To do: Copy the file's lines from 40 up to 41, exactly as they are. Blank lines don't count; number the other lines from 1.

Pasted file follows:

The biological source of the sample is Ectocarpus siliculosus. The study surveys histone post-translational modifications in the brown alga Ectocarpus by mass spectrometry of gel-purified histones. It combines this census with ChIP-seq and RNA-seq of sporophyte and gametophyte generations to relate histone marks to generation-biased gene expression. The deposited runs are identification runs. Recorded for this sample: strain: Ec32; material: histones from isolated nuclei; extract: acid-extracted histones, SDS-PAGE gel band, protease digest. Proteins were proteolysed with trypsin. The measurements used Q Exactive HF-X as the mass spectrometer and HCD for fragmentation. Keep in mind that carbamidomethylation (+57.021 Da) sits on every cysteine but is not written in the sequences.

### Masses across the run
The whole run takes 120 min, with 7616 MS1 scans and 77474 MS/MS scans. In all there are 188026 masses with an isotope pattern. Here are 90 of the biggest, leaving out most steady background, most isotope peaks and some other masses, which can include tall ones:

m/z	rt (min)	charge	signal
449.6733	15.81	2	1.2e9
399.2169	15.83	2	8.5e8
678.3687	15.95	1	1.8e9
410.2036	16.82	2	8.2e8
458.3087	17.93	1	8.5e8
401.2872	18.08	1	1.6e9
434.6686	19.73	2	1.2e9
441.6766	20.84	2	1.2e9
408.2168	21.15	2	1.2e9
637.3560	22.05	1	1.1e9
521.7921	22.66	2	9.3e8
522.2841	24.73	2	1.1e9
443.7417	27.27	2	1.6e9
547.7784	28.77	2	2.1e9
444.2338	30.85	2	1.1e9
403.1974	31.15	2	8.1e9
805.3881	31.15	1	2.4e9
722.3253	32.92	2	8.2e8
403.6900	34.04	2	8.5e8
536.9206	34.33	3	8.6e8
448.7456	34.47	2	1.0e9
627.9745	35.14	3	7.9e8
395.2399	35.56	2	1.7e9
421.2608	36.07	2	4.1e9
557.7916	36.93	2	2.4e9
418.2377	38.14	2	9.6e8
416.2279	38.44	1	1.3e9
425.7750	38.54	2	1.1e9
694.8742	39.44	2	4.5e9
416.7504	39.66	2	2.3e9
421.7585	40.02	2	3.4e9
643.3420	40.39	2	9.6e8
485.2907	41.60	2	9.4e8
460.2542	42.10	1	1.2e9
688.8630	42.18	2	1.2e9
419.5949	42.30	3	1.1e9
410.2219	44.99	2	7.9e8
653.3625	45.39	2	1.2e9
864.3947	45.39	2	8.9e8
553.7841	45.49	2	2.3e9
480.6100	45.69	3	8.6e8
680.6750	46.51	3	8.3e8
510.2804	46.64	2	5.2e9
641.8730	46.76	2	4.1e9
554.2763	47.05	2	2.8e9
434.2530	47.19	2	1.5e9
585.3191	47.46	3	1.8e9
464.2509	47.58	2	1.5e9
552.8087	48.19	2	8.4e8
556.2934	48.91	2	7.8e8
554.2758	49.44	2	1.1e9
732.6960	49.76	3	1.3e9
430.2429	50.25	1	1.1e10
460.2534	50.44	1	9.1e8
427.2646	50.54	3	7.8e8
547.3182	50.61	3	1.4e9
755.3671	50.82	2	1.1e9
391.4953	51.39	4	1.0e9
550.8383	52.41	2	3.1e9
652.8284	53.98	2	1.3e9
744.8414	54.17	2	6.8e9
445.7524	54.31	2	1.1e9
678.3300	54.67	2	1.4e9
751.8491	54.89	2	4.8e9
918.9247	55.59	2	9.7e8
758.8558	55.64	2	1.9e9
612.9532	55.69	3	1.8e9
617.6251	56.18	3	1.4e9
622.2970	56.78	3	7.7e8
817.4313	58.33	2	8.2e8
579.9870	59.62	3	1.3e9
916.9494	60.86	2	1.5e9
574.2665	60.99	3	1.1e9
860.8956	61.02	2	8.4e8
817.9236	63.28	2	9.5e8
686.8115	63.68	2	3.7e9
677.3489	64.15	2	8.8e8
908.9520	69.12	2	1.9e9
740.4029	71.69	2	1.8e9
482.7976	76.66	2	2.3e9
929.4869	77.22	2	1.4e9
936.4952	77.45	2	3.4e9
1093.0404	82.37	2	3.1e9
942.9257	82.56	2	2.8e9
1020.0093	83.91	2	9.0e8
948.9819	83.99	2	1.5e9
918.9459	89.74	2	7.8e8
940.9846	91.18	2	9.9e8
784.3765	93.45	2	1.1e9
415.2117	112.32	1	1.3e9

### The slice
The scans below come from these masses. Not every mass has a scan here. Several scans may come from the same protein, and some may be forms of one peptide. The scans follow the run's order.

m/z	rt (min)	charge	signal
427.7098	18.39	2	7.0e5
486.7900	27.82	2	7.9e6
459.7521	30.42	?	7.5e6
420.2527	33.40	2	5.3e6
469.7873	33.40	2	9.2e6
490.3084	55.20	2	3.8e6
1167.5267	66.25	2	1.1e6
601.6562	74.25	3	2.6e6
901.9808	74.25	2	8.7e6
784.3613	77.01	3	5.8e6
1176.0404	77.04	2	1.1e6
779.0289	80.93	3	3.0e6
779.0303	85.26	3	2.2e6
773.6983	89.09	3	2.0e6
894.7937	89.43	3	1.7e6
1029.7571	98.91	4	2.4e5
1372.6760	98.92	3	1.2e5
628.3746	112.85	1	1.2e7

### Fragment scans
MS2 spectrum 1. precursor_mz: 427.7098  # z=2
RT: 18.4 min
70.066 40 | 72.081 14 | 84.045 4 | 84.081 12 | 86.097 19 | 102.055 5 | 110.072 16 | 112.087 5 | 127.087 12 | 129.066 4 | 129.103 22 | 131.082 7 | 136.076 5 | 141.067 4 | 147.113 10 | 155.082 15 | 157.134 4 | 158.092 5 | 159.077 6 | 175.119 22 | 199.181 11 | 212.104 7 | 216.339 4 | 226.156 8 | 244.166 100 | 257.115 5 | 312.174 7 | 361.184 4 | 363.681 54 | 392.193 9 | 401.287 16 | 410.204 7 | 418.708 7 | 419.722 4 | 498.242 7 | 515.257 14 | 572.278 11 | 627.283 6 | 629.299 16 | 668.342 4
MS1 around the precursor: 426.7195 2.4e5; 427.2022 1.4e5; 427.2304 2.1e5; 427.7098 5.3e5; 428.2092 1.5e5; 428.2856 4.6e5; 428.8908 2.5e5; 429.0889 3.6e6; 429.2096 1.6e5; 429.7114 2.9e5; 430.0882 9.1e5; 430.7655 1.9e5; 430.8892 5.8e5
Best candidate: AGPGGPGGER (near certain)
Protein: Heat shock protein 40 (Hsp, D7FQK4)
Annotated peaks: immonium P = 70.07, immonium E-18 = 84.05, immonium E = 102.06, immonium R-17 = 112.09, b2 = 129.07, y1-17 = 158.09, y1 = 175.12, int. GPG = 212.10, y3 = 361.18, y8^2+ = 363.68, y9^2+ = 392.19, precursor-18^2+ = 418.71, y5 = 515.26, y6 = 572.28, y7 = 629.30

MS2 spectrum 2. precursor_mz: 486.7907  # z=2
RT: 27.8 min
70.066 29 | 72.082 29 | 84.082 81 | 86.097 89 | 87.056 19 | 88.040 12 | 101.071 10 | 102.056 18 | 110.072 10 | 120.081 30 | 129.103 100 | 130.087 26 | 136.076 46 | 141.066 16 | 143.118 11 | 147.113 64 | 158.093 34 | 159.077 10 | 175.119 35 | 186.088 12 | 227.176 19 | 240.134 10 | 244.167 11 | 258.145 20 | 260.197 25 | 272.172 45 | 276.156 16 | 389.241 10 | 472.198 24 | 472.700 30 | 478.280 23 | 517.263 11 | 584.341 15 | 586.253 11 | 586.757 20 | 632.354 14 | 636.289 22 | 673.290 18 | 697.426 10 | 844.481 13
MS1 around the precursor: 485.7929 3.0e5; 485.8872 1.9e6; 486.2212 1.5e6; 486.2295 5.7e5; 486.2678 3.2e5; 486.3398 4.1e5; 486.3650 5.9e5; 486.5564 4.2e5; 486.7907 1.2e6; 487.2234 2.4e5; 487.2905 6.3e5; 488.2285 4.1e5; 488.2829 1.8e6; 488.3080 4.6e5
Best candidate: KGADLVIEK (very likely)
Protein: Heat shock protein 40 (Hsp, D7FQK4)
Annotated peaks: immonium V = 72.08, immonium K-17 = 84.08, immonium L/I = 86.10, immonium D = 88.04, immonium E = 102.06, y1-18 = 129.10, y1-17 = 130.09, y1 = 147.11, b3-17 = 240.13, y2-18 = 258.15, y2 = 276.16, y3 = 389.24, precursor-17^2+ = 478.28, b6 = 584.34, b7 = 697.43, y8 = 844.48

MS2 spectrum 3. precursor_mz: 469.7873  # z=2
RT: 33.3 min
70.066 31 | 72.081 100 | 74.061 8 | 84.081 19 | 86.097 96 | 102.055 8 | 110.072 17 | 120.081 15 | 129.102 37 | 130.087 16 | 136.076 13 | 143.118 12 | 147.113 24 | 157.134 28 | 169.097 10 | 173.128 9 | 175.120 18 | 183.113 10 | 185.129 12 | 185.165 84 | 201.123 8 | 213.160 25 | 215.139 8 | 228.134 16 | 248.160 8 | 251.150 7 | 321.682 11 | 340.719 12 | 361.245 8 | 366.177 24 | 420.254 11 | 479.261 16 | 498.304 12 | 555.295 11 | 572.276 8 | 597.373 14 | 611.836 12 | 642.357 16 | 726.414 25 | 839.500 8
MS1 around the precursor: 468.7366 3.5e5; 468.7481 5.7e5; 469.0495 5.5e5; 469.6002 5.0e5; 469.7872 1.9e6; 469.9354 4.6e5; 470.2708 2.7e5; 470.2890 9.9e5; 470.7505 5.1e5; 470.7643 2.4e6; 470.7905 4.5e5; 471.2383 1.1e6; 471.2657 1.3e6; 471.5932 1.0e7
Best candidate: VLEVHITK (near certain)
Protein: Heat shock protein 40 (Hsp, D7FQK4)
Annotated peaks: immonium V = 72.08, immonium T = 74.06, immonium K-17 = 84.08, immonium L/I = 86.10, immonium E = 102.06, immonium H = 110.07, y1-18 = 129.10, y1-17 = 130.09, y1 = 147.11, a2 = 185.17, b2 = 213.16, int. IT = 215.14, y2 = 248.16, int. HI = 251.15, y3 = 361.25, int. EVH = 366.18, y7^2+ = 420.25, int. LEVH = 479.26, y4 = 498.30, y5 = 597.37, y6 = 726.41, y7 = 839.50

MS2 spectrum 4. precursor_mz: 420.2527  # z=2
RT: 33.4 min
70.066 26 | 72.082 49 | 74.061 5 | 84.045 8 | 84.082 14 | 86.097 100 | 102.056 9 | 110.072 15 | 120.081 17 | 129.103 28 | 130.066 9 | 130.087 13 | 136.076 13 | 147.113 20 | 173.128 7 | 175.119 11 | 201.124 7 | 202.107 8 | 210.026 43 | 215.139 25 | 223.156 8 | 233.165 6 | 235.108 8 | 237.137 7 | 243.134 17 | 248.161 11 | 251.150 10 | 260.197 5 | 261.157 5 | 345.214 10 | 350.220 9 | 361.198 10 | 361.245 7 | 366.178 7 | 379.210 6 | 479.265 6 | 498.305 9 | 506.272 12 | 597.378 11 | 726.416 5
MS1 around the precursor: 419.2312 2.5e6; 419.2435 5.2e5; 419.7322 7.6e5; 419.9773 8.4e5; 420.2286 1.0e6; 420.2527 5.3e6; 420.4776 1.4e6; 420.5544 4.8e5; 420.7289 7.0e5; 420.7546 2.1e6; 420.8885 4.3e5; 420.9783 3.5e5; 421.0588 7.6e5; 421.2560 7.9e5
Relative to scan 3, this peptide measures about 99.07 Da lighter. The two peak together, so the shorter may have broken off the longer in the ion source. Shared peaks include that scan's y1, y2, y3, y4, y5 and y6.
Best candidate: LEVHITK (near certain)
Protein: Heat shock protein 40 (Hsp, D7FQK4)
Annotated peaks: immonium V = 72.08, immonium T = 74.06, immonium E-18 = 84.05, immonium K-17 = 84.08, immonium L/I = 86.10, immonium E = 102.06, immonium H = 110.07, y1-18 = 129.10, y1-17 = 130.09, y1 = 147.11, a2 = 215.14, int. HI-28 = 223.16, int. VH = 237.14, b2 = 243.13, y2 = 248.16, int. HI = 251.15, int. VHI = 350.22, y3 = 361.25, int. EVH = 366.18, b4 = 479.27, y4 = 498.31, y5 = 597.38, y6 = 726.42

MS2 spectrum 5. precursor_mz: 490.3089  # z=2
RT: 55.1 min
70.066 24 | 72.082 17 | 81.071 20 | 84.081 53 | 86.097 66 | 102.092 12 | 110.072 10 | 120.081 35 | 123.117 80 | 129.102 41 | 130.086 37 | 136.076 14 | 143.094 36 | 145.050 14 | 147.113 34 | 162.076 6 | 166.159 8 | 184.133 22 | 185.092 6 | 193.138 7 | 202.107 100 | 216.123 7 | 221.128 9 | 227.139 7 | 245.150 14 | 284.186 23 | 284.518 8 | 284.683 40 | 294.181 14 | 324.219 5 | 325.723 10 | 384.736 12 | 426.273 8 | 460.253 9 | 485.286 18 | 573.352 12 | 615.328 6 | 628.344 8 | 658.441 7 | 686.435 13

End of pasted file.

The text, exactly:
419.5949	42.30	3	1.1e9
410.2219	44.99	2	7.9e8